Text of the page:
Here for the white reasons : examining identity, representation, and fan-producer relationships within the Bachelor franchise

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Veltri, Kellie Nicole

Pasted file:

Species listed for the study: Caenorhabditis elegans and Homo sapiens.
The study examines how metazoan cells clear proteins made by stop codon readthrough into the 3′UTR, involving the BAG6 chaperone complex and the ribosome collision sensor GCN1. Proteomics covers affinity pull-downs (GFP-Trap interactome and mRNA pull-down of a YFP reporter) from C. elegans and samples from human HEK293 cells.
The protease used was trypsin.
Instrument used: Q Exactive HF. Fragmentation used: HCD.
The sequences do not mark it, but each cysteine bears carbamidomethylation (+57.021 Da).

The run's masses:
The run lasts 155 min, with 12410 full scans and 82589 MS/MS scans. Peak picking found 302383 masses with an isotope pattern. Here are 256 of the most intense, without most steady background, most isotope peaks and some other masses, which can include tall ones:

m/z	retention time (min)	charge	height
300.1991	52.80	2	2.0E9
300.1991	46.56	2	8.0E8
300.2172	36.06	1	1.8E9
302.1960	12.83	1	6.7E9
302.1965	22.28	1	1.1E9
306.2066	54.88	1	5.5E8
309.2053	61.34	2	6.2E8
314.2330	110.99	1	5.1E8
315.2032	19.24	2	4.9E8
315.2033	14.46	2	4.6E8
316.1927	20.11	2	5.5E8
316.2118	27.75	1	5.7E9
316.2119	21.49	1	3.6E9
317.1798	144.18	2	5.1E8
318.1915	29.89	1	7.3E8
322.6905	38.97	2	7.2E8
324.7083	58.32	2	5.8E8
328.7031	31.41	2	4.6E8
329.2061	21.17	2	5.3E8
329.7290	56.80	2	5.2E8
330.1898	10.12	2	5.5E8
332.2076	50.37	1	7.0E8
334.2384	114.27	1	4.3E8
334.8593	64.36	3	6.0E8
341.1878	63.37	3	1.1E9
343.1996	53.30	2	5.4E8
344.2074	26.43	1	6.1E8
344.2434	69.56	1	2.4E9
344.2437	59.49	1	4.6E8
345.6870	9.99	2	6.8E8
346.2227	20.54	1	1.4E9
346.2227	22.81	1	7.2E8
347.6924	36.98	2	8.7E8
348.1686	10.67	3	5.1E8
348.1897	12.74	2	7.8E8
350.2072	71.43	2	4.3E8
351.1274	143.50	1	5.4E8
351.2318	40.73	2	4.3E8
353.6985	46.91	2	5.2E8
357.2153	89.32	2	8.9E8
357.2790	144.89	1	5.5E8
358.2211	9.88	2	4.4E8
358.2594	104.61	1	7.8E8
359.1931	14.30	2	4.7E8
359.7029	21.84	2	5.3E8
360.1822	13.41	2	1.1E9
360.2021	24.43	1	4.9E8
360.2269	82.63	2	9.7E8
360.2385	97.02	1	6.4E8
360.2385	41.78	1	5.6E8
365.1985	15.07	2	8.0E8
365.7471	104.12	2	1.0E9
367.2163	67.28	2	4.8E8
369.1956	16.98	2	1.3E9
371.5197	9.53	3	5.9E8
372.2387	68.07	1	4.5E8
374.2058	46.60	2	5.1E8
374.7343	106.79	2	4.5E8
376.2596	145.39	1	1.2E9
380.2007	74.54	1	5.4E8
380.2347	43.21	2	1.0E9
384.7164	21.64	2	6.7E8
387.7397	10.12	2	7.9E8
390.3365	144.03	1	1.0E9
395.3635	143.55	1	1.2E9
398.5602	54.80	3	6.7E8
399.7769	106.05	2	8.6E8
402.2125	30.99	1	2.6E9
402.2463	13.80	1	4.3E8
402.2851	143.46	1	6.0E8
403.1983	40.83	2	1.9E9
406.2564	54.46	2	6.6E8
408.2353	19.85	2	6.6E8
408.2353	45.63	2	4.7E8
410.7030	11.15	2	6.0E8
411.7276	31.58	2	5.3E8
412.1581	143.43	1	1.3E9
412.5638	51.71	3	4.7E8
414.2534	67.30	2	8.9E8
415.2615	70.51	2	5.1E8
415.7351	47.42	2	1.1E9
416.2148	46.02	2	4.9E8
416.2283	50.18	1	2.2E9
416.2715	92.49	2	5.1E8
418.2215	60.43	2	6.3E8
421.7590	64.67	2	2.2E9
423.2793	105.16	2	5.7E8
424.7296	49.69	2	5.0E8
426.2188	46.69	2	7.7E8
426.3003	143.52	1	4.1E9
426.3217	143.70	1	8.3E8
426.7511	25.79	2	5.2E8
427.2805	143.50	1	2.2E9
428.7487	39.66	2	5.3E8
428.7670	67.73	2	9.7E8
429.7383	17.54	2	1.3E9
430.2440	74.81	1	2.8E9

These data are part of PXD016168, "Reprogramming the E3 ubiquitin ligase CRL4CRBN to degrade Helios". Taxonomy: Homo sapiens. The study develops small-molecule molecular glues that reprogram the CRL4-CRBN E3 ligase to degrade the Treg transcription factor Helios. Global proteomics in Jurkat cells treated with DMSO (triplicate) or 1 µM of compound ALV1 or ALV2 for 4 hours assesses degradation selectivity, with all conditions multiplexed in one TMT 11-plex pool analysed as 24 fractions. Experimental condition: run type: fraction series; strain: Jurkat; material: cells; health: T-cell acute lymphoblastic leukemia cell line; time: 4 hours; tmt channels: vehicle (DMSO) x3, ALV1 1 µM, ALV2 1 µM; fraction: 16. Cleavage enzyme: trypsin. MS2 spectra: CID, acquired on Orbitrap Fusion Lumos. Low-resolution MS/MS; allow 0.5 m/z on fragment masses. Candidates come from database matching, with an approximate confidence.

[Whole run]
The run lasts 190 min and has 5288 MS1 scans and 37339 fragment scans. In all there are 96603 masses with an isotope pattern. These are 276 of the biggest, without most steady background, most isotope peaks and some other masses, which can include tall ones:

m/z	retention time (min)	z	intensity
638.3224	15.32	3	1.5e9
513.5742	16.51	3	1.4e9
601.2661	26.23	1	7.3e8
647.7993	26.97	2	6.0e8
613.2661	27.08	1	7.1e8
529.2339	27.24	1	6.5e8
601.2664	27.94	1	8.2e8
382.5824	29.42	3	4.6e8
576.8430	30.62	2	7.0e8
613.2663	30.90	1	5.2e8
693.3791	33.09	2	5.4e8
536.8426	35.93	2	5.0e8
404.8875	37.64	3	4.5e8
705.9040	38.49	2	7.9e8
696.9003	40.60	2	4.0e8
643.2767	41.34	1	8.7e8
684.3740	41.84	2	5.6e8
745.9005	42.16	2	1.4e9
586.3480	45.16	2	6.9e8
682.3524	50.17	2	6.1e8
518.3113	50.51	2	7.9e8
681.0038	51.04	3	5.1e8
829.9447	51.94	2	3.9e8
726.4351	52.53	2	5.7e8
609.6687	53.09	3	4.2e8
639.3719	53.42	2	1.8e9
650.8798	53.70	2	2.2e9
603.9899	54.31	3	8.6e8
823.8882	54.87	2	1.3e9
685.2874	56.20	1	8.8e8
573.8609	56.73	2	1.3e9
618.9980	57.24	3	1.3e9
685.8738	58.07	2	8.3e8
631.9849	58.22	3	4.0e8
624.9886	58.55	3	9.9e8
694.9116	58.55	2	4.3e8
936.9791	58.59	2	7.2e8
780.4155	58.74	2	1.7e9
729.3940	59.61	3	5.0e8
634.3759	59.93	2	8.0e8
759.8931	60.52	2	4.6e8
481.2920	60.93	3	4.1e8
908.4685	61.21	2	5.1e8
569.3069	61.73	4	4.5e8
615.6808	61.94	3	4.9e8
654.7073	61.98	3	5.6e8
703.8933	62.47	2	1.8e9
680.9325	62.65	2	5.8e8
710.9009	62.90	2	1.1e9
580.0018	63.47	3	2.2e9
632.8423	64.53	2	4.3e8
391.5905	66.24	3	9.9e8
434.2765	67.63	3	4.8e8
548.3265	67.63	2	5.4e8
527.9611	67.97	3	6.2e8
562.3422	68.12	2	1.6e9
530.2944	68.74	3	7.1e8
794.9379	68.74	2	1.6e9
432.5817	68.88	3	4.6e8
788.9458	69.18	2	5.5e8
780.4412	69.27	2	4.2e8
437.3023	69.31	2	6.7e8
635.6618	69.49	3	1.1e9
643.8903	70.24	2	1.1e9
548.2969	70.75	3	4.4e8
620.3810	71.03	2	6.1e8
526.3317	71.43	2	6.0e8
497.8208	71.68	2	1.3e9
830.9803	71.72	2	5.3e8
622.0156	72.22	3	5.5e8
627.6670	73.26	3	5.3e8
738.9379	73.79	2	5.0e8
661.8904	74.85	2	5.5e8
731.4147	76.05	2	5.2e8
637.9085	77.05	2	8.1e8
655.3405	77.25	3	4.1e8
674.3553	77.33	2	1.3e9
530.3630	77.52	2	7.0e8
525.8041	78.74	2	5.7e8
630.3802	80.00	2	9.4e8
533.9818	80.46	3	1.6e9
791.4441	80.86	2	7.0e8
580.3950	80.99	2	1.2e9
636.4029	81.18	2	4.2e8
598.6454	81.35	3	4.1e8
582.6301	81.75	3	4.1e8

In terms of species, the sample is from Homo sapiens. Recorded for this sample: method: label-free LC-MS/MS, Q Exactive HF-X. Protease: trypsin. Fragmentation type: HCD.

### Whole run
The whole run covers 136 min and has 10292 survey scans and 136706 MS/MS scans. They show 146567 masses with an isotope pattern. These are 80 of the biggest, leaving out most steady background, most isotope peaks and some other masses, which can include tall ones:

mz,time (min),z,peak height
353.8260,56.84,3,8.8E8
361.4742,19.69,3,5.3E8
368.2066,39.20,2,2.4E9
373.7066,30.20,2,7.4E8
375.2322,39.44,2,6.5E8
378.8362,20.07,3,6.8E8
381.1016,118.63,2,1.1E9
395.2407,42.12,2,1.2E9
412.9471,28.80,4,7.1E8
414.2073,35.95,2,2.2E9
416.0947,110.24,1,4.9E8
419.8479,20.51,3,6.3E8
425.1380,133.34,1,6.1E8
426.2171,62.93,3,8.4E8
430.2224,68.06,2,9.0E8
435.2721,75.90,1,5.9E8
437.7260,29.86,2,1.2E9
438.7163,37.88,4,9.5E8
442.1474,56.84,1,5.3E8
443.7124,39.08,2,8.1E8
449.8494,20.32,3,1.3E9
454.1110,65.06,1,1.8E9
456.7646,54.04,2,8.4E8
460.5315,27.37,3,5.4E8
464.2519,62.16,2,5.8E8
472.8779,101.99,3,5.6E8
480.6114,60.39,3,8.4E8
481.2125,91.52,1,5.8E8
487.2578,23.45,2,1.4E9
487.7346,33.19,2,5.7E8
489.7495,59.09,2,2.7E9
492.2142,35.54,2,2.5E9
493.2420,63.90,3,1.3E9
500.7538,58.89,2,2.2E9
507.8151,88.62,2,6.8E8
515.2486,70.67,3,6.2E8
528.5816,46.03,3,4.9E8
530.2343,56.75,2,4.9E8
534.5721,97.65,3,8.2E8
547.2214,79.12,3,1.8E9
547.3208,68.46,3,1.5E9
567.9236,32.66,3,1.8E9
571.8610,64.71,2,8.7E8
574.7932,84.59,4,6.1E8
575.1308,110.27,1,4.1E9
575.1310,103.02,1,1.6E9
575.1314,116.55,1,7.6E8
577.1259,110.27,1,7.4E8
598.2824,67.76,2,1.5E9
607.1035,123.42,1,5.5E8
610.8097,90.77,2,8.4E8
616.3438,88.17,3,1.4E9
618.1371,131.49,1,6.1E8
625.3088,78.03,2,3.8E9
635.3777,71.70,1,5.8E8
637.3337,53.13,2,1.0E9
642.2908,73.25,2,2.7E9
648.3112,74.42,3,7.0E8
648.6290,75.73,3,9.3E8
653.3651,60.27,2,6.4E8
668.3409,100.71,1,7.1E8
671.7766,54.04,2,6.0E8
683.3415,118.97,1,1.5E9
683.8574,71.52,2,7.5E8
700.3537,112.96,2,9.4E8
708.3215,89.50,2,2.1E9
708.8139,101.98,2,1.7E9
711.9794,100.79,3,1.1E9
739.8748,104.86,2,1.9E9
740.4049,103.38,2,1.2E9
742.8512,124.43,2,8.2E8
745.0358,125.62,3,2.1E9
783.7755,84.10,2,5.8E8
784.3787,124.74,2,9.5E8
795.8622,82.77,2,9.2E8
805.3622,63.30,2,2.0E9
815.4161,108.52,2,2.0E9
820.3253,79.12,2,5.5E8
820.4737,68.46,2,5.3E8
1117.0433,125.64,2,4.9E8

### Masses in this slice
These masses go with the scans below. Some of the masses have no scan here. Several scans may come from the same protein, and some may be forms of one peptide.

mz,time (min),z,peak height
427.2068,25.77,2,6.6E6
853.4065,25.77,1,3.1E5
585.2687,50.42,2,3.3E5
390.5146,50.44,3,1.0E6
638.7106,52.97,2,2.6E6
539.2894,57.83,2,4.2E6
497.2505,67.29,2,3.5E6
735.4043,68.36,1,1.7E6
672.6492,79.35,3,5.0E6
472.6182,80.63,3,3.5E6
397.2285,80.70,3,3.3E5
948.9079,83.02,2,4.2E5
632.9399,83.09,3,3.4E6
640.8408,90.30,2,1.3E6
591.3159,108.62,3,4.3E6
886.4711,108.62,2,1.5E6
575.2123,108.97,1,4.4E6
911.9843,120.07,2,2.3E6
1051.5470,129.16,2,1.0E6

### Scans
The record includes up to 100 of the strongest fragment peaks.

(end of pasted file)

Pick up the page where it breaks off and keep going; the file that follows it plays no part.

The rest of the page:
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This thesis attempts to explain the complicated nature of fandom of The Bachelor over its two-decade history and explore how members of Bachelor Nation attempt to reconcile their fandom with the franchise’s shortcomings. Despite the franchise’s long run, little academic research has been conducted on its depictions of racially diverse contestants, as has been done for other reality television programs. In addition, the series’ longevity in a changing television landscape and continued popularity in the face of multiple well-publicized controversial events both on- and off-screen calls into question what it means to be a Bachelor fan. Using a combination of textual/image, paratextual, and quantitative analyses, I interrogate how The Bachelor reached a point of high fan engagement and awareness about its built-in issues, as well as how fans have used the technologies that has evolved with the show to try to influence it and its contestants. I employ two case studies in this effort: a quantitative investigation of the hometown visits episode of Season 18 of The Bachelorette, which demonstrates how marginalized fans discuss nuanced issues of representation on the show, and an analysis of paratexts produced and interacted with by each person and group involved in the 2021 The Bachelor winner Rachael Kirkconnell’s antebellum party scandal, which ultimately ended with the resignation of host Chris Harrison. The latter study investigates how groups in disparate positions of power, namely fans and producers, use the same online tools for different purposes, as well as how and when producers of the series interact with fans and respond to their concerns. Ultimately, I argue that while the franchise has made some progress in representing more diverse voices and experiences in recent years, at least in part because of fan activist efforts, there is still much work to be done, as it continues to center Whiteness throughout nearly every aspect of the shows.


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